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Re: [lvm-devel] [PATCH 1/2] lvm2app: Add thin and thin pool lv creation

On 02/28/2013 09:35 AM, Zdenek Kabelac wrote:
> As you could see yourself - it's getting to be a lvm2api user's problem
> to figure out, how to actually create a specific LV - API user would
> need to scan number of 'lvcreate' function and try to figure out which
> function to call, instead of having single call with  'lvcreate_params'
> - so IMHO I'd prefer to avoid creating this 'array' of 'simple'
> interfaces even though all those functions could be possible later
> turned into wrappers calling one universal function - but why not start
> directly with the proper way.

Obviously there are pros and cons to either approach.  In my opinion
having a single function call that takes 20 parameters is no easier to
use than a 20 separate function calls.  The complexity is present in both.

In my opinion it would be useful to have a simple function that
satisfies 90% of what most users use and then have one or two addition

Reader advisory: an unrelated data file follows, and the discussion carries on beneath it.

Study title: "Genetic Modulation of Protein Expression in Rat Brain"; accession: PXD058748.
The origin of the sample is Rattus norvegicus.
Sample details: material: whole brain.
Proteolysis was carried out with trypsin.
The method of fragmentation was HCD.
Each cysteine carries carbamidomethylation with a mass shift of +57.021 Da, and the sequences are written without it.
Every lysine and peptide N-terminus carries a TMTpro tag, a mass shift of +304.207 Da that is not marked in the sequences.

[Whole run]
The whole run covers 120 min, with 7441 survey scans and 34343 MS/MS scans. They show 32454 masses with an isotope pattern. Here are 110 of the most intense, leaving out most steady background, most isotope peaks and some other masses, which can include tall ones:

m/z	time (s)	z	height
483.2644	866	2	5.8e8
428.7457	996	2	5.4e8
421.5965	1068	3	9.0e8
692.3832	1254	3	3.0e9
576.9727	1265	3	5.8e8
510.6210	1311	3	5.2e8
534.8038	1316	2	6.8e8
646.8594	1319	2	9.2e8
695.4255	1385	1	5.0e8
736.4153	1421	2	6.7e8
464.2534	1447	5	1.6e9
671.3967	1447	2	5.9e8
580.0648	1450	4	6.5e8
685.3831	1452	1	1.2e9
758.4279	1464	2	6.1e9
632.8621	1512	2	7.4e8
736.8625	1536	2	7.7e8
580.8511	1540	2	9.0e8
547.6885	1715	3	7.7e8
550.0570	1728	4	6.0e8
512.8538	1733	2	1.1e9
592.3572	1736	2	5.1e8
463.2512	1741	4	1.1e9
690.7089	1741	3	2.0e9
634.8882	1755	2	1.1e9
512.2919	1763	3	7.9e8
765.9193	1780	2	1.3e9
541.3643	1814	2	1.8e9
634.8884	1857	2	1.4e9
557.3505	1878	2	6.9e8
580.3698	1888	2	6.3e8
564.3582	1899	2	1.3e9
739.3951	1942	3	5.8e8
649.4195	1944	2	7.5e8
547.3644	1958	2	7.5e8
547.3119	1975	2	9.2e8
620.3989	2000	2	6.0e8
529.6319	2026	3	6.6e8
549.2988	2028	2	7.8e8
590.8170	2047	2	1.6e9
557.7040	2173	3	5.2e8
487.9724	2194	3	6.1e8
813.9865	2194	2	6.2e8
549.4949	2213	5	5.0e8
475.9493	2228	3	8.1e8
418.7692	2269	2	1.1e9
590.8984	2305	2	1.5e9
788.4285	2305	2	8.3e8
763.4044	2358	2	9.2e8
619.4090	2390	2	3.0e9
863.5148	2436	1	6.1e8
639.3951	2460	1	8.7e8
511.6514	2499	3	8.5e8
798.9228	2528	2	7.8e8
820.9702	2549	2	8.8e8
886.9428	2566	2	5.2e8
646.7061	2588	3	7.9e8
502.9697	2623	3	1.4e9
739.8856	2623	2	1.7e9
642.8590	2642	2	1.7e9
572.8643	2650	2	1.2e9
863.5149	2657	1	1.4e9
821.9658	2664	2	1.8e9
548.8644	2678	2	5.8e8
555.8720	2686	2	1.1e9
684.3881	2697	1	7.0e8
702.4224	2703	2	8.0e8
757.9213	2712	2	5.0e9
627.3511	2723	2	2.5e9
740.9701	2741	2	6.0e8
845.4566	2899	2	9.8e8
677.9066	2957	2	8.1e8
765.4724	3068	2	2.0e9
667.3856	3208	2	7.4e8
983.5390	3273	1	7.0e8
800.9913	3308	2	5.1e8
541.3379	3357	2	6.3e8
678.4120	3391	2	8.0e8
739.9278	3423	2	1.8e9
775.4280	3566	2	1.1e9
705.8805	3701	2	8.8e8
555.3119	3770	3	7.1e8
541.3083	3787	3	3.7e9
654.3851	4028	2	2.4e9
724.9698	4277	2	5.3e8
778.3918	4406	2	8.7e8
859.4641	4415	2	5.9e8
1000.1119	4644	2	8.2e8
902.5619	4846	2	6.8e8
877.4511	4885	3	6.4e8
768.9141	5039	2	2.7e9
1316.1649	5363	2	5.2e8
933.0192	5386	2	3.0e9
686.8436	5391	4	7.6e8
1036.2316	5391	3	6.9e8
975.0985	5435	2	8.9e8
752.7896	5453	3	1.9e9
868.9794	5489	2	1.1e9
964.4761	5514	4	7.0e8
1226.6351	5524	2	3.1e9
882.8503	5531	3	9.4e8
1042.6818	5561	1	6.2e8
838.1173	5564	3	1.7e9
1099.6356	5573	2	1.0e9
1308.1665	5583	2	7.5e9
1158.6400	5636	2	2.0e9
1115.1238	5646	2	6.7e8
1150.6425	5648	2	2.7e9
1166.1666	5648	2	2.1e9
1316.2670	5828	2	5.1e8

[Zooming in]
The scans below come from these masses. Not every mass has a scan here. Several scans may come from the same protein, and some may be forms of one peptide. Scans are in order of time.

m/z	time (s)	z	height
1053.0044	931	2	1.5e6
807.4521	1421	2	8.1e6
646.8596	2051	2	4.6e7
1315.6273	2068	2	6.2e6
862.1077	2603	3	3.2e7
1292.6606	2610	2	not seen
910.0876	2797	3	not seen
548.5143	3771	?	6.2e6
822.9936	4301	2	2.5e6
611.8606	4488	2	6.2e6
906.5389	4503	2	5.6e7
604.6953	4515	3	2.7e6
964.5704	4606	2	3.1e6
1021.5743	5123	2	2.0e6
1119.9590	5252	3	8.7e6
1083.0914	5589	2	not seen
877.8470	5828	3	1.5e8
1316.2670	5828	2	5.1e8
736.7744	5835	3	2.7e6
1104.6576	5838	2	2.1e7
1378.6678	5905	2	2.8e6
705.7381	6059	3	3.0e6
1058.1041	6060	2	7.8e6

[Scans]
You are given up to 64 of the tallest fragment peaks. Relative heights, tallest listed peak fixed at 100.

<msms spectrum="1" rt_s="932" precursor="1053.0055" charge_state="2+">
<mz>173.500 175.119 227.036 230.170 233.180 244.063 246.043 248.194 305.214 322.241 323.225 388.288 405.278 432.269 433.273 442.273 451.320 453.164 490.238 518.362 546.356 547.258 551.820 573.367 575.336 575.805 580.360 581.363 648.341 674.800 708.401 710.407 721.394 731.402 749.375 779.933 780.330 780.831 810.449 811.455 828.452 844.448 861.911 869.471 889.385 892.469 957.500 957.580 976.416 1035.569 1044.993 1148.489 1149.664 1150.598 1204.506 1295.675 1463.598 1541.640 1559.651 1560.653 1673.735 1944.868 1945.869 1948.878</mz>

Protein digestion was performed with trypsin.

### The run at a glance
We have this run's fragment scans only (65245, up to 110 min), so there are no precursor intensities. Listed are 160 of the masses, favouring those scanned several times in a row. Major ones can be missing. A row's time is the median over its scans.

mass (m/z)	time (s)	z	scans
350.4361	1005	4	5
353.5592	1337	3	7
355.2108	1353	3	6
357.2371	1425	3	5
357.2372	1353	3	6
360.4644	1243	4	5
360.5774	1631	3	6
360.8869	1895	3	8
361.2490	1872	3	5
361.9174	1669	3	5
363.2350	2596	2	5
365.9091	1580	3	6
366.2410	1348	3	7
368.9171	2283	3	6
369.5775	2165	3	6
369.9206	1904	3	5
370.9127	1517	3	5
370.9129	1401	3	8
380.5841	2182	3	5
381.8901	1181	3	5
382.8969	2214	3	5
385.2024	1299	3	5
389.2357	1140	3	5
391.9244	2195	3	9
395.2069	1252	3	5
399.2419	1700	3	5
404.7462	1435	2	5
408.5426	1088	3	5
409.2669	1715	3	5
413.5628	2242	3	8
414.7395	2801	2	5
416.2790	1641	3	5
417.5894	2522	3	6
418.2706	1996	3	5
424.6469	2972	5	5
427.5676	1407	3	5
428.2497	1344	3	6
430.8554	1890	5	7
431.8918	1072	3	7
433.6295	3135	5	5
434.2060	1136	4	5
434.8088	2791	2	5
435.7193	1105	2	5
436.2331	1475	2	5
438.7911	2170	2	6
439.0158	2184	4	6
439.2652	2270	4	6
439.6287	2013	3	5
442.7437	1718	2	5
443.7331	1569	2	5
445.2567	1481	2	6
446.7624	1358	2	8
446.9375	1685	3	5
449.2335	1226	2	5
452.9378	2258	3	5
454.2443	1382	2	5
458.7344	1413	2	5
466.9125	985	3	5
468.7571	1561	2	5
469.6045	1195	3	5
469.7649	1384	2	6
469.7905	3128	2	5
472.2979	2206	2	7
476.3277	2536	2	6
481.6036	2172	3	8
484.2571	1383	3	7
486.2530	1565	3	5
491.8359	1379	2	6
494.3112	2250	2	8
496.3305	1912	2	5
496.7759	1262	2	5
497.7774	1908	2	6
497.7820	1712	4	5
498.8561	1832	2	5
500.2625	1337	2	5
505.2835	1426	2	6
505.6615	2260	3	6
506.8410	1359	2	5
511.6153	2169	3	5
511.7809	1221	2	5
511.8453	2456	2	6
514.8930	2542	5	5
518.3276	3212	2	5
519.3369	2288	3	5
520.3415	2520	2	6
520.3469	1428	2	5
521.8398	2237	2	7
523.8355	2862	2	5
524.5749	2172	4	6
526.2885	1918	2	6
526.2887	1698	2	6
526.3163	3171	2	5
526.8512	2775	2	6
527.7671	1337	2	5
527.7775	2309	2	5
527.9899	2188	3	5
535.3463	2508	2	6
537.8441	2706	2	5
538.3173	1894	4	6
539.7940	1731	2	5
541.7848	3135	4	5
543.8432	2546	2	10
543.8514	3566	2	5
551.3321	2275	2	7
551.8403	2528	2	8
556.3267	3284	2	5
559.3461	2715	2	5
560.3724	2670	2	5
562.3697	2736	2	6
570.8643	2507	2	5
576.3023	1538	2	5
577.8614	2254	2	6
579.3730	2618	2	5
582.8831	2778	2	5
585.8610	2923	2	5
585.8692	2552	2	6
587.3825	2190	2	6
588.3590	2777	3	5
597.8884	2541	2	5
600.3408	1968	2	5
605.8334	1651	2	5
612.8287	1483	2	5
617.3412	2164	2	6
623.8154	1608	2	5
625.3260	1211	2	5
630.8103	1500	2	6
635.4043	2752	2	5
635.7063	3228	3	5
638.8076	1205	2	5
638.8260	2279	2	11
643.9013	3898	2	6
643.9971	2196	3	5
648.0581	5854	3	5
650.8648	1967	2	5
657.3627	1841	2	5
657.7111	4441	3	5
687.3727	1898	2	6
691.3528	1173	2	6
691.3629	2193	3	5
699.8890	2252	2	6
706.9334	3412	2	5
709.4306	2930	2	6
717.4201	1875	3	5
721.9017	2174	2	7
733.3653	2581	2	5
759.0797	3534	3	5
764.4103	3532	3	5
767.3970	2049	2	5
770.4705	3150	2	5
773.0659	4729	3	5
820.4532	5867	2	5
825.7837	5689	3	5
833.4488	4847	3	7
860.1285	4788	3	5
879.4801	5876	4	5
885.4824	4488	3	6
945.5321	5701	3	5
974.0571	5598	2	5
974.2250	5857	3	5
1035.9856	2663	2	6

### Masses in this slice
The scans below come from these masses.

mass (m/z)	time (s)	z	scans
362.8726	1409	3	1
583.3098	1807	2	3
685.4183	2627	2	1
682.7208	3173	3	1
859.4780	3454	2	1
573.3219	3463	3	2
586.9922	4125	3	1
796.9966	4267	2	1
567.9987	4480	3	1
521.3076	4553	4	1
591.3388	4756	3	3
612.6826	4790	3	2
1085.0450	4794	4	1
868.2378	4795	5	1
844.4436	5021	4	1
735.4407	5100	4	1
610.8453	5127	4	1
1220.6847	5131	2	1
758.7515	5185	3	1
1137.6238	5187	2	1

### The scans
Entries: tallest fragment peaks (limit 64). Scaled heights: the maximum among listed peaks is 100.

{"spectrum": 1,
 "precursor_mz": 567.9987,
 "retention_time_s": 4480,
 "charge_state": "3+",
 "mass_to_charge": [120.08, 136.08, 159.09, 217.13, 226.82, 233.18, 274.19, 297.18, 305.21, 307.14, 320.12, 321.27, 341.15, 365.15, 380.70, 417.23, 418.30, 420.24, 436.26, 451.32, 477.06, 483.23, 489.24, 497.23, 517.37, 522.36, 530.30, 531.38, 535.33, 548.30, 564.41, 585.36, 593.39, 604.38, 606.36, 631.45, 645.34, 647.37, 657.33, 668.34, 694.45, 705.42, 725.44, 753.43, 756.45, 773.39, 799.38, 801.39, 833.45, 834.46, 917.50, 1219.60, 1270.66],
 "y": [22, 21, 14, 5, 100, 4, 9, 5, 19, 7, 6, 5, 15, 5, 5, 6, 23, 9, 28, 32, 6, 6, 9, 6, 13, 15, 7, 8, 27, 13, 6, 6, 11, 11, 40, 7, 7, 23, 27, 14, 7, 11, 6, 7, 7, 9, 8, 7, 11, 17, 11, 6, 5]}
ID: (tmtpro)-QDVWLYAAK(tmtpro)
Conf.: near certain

functions that satisfy the other corner cases.

To date I believe the following options have been proposed (please correct):

1. Separate functions with varying amounts of increased functionality
2. One function that does everything
  a. Expose large structure for parameters
  b. Expose string with one or parameters embedded in it
  c. Set/get functions on an opaque data structure which en-composes all
the options (eg. getsockopt/setsockopt)

I believe that whatever we choose needs to be able to accommodate future
change as new things will be added over time.

For each of these options I see the following concerns:

1. No one seems particularly interested in this option, but it would
work.  Downside is big name space and complexity of figuring out which
one you want.

2a. Exposing a large structure has the problem of how you extend it over
time.  Do you create a new structure and create a new function that
takes that new structure or do you pass a void type with a size and
select the structure based on size etc.  Once you expose it, it can
never change.

2b. Using a string for parameters introduces a different set of issues.
 The client needs to be able to correctly create the string.  The
library needs to parse the string.  You lose type safety and you don't
know until run-time that the parameters are correct/incorrect.

2c. This option requires more code, but allows you to change the
implementation of the API and allows you to extend the API easily.

Obviously it is easy to see that I favor option 2c.  This is also the
suggested way by others as well (https://github.com/shepjeng/libabc).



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